Fantastic New Plastic Could Make Silicon Chips Obsolete and Lead to a Dazzling Future; Welsh Research Centres to Be at Cutting Edge of New Technology
Byline: Robin Turner
WALES could be at the centre of a new industrial revolution using "plastic electronics" for a science fiction-like future with intelligent clothing and internet displays beamed directly to our eyes.
For decades the silicon chip was the beating heart of our electronic lives, but now a cheaper, more flexible and durable plastic chip is taking over.
Experts believe the global market for plastic electronics could exceed pounds 300bn in under 20 years.
Swansea University's Welsh Centre for Printing and Coating has been confirmed as part of the plastic electronics revolution by named as a UK Centre of Excellence for the fast moving discipline.
The Department for Business, Innovation and Skills (BIS) named Swansea as one of a number of UK centres for plastic electronics research as part of its drive to capitalise on the potential vast number of high-value jobs and economic growth the sector promises.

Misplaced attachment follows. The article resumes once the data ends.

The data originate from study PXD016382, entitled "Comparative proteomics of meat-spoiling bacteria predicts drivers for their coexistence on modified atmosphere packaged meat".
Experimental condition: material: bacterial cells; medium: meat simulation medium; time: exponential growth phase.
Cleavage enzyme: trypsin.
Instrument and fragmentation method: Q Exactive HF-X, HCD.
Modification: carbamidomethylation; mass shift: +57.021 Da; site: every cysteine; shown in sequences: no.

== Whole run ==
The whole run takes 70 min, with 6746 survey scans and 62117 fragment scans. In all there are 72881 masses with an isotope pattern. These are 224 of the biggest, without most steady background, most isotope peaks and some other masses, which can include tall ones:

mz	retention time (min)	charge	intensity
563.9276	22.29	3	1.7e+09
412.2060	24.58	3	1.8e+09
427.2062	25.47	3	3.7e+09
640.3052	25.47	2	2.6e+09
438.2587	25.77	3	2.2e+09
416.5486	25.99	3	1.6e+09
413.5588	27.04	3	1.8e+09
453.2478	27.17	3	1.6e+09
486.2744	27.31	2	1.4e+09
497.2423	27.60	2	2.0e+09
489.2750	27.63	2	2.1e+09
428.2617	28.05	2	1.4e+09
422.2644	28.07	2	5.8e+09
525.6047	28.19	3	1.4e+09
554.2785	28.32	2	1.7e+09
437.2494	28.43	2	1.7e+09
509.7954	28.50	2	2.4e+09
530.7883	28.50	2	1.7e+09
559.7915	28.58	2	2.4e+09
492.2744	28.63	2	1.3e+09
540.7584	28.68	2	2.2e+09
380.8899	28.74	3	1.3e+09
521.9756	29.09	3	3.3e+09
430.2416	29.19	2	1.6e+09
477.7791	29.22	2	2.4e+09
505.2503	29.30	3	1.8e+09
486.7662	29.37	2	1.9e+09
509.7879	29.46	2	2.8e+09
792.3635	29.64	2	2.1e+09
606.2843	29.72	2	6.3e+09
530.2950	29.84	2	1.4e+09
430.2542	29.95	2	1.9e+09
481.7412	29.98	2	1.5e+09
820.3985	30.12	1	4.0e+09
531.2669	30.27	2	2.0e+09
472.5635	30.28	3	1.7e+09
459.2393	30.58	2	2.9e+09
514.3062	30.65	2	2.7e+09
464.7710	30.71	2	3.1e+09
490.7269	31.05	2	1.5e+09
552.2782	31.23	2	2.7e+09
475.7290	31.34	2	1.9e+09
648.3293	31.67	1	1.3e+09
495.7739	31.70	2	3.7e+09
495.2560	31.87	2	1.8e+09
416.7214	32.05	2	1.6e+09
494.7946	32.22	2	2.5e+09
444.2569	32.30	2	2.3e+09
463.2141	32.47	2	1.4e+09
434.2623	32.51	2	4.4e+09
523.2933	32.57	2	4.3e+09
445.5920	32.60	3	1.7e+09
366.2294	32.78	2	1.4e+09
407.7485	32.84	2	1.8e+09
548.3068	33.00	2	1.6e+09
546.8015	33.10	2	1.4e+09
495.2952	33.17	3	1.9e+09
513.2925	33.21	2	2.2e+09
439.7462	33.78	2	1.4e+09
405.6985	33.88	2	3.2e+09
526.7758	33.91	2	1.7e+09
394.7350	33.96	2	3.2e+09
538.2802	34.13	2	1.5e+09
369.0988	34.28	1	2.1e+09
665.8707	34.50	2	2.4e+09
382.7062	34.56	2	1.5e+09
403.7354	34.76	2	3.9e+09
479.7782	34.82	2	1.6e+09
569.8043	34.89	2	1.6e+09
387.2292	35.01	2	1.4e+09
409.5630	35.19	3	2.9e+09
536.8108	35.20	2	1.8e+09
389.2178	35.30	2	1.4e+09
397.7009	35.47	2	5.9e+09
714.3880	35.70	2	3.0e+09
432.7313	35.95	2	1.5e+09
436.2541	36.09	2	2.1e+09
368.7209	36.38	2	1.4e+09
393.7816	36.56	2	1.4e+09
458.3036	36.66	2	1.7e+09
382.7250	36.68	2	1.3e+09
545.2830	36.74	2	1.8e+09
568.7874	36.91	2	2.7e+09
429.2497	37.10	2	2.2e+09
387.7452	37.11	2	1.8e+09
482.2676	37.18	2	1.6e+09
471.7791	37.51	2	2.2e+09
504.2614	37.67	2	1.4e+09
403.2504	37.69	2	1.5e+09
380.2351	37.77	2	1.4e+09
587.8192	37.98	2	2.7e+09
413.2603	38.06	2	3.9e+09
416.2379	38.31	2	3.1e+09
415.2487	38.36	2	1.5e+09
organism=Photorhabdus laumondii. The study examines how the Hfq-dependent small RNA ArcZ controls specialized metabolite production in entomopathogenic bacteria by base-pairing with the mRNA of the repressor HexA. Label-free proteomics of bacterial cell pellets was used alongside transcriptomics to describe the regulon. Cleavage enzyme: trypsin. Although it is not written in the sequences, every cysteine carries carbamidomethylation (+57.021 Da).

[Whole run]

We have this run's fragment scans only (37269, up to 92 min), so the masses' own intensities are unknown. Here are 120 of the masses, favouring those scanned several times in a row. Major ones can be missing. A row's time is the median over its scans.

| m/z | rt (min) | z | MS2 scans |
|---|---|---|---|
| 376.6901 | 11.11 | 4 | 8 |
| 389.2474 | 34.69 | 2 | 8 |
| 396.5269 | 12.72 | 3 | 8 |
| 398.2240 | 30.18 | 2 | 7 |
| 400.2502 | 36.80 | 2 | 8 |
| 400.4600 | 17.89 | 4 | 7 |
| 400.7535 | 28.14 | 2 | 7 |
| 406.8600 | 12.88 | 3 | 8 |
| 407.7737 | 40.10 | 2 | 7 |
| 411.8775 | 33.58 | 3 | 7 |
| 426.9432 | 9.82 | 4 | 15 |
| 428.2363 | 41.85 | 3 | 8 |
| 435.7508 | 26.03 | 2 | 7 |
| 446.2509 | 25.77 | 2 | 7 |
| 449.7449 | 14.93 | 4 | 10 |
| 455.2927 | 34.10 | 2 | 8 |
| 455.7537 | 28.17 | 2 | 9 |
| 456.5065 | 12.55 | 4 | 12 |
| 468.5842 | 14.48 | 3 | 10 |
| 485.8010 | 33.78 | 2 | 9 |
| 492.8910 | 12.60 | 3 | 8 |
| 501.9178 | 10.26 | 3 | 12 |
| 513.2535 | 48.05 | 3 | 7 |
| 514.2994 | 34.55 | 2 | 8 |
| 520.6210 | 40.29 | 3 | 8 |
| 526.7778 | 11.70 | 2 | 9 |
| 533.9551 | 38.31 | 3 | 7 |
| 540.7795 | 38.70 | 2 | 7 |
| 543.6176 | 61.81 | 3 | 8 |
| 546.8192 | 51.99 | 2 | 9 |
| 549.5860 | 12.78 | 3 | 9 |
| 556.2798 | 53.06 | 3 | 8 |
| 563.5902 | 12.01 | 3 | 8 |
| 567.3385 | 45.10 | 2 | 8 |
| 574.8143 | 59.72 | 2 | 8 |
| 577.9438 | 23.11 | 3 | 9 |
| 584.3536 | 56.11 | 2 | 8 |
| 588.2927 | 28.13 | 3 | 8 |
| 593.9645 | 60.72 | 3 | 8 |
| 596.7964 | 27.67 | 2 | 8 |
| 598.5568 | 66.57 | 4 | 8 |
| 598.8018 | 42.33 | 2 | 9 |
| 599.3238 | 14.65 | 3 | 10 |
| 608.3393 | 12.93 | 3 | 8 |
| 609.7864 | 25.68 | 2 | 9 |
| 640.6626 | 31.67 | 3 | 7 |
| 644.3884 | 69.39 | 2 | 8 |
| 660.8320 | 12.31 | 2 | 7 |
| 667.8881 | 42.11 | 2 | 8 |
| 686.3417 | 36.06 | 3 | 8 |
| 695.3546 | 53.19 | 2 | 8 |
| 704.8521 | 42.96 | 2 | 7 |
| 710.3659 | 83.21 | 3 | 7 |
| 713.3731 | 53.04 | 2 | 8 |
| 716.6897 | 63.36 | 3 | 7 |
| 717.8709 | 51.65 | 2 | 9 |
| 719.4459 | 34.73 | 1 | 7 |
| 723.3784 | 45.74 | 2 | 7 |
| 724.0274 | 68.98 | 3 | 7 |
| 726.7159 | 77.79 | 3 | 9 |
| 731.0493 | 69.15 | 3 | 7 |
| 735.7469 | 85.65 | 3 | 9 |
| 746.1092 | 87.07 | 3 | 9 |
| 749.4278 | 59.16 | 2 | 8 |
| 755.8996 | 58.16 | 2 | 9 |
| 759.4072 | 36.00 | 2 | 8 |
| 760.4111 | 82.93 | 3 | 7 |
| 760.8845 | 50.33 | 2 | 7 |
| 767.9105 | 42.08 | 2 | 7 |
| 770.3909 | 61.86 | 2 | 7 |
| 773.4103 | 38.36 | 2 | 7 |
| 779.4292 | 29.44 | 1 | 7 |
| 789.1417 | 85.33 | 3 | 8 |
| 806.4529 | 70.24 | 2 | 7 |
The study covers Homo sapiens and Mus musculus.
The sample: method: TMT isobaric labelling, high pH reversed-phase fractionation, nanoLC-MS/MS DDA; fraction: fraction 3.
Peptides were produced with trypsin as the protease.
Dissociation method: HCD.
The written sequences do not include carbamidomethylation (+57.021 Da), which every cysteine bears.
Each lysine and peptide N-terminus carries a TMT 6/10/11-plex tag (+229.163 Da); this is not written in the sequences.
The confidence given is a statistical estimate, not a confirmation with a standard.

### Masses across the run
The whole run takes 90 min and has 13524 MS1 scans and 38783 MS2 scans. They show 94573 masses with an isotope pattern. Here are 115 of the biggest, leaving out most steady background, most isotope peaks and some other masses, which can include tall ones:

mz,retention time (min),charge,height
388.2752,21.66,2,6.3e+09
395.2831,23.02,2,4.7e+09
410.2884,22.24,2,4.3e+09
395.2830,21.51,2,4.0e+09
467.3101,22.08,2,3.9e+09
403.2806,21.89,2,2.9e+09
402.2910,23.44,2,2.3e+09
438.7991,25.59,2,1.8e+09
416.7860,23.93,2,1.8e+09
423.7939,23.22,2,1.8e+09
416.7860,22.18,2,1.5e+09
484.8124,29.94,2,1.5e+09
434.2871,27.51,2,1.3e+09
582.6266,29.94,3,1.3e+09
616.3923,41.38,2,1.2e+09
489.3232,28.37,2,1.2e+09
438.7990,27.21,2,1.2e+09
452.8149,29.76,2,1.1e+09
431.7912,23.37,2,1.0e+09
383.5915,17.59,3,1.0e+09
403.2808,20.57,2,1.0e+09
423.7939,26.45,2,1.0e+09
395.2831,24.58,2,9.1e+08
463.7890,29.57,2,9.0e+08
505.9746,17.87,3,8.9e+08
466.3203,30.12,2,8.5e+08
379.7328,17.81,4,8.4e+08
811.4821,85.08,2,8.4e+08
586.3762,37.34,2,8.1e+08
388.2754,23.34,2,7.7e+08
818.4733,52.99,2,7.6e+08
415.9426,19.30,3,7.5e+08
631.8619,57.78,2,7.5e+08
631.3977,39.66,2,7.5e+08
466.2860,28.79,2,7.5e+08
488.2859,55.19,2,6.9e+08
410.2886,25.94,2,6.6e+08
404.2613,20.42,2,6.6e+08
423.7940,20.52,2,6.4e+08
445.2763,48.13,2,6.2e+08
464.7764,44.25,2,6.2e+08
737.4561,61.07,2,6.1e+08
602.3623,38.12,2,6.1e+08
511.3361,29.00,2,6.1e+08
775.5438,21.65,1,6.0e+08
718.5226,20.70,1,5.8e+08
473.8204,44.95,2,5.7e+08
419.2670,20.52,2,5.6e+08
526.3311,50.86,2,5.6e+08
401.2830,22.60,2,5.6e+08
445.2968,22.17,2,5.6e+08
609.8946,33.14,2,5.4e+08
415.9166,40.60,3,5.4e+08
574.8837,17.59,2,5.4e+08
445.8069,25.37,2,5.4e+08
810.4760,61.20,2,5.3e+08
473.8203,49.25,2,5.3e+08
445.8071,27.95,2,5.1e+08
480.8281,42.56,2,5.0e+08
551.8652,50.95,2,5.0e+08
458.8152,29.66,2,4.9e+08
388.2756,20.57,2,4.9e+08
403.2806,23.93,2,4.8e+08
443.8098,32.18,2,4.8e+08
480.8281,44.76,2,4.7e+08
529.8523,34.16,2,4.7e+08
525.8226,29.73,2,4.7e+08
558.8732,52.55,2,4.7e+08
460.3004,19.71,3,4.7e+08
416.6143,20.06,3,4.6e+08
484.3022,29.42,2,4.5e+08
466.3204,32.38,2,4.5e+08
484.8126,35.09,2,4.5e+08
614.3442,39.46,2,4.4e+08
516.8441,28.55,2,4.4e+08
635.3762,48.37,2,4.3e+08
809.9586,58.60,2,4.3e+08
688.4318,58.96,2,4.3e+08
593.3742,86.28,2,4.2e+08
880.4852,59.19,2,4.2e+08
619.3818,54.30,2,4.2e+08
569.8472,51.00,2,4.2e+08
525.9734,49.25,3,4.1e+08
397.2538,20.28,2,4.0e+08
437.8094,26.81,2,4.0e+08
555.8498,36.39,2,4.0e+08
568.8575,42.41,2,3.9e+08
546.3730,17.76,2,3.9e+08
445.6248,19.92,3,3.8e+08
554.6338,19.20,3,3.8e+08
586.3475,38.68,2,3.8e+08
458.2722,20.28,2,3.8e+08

Current electronics use microchips - circuits and wiring "diagrams" miniaturised to the point that millions of circuits are contained in a one-inch square chip etched onto refined silicon at very high temperatures.
Plastic electronics, on the other hand, uses sheets of PET (polyethylene terephthalate) plastic - the flexible but tough material used in the production of plastic bottles.
Circuits are then printed on these sheets using ink-jet printers or techniques much like those used to print magazines and newspapers - resulting in a process that is cheap, easy to do and faster to produce.
And the circuits can be printed on virtually any surface so in the near future, breakfast cereal boxes could contain YouTube-like announcements and films.
Clothes could contain circuits that monitor our health and warn us if we appear to be on the verge of a heart attack or some other life-threatening problem.
Hospital bracelets could be updated automatically every time a medical file is updated and, on the battlefield, guns could "talk" to soldiers, relaying enemy positions and asking to be reloaded.
Among the new products already being worked on for the plastic chip era is e-paper, which looks like conventional newsprint or the print seen in books but which can be updated by touching an imprinted button.
And computer screens which can be enlarged or reduced and used to provide up-to-date information using the merest flick of the finger, as seen in the 2002 Tom Cruise sci-fi movie Minority Report, are also being worked on by Windows. …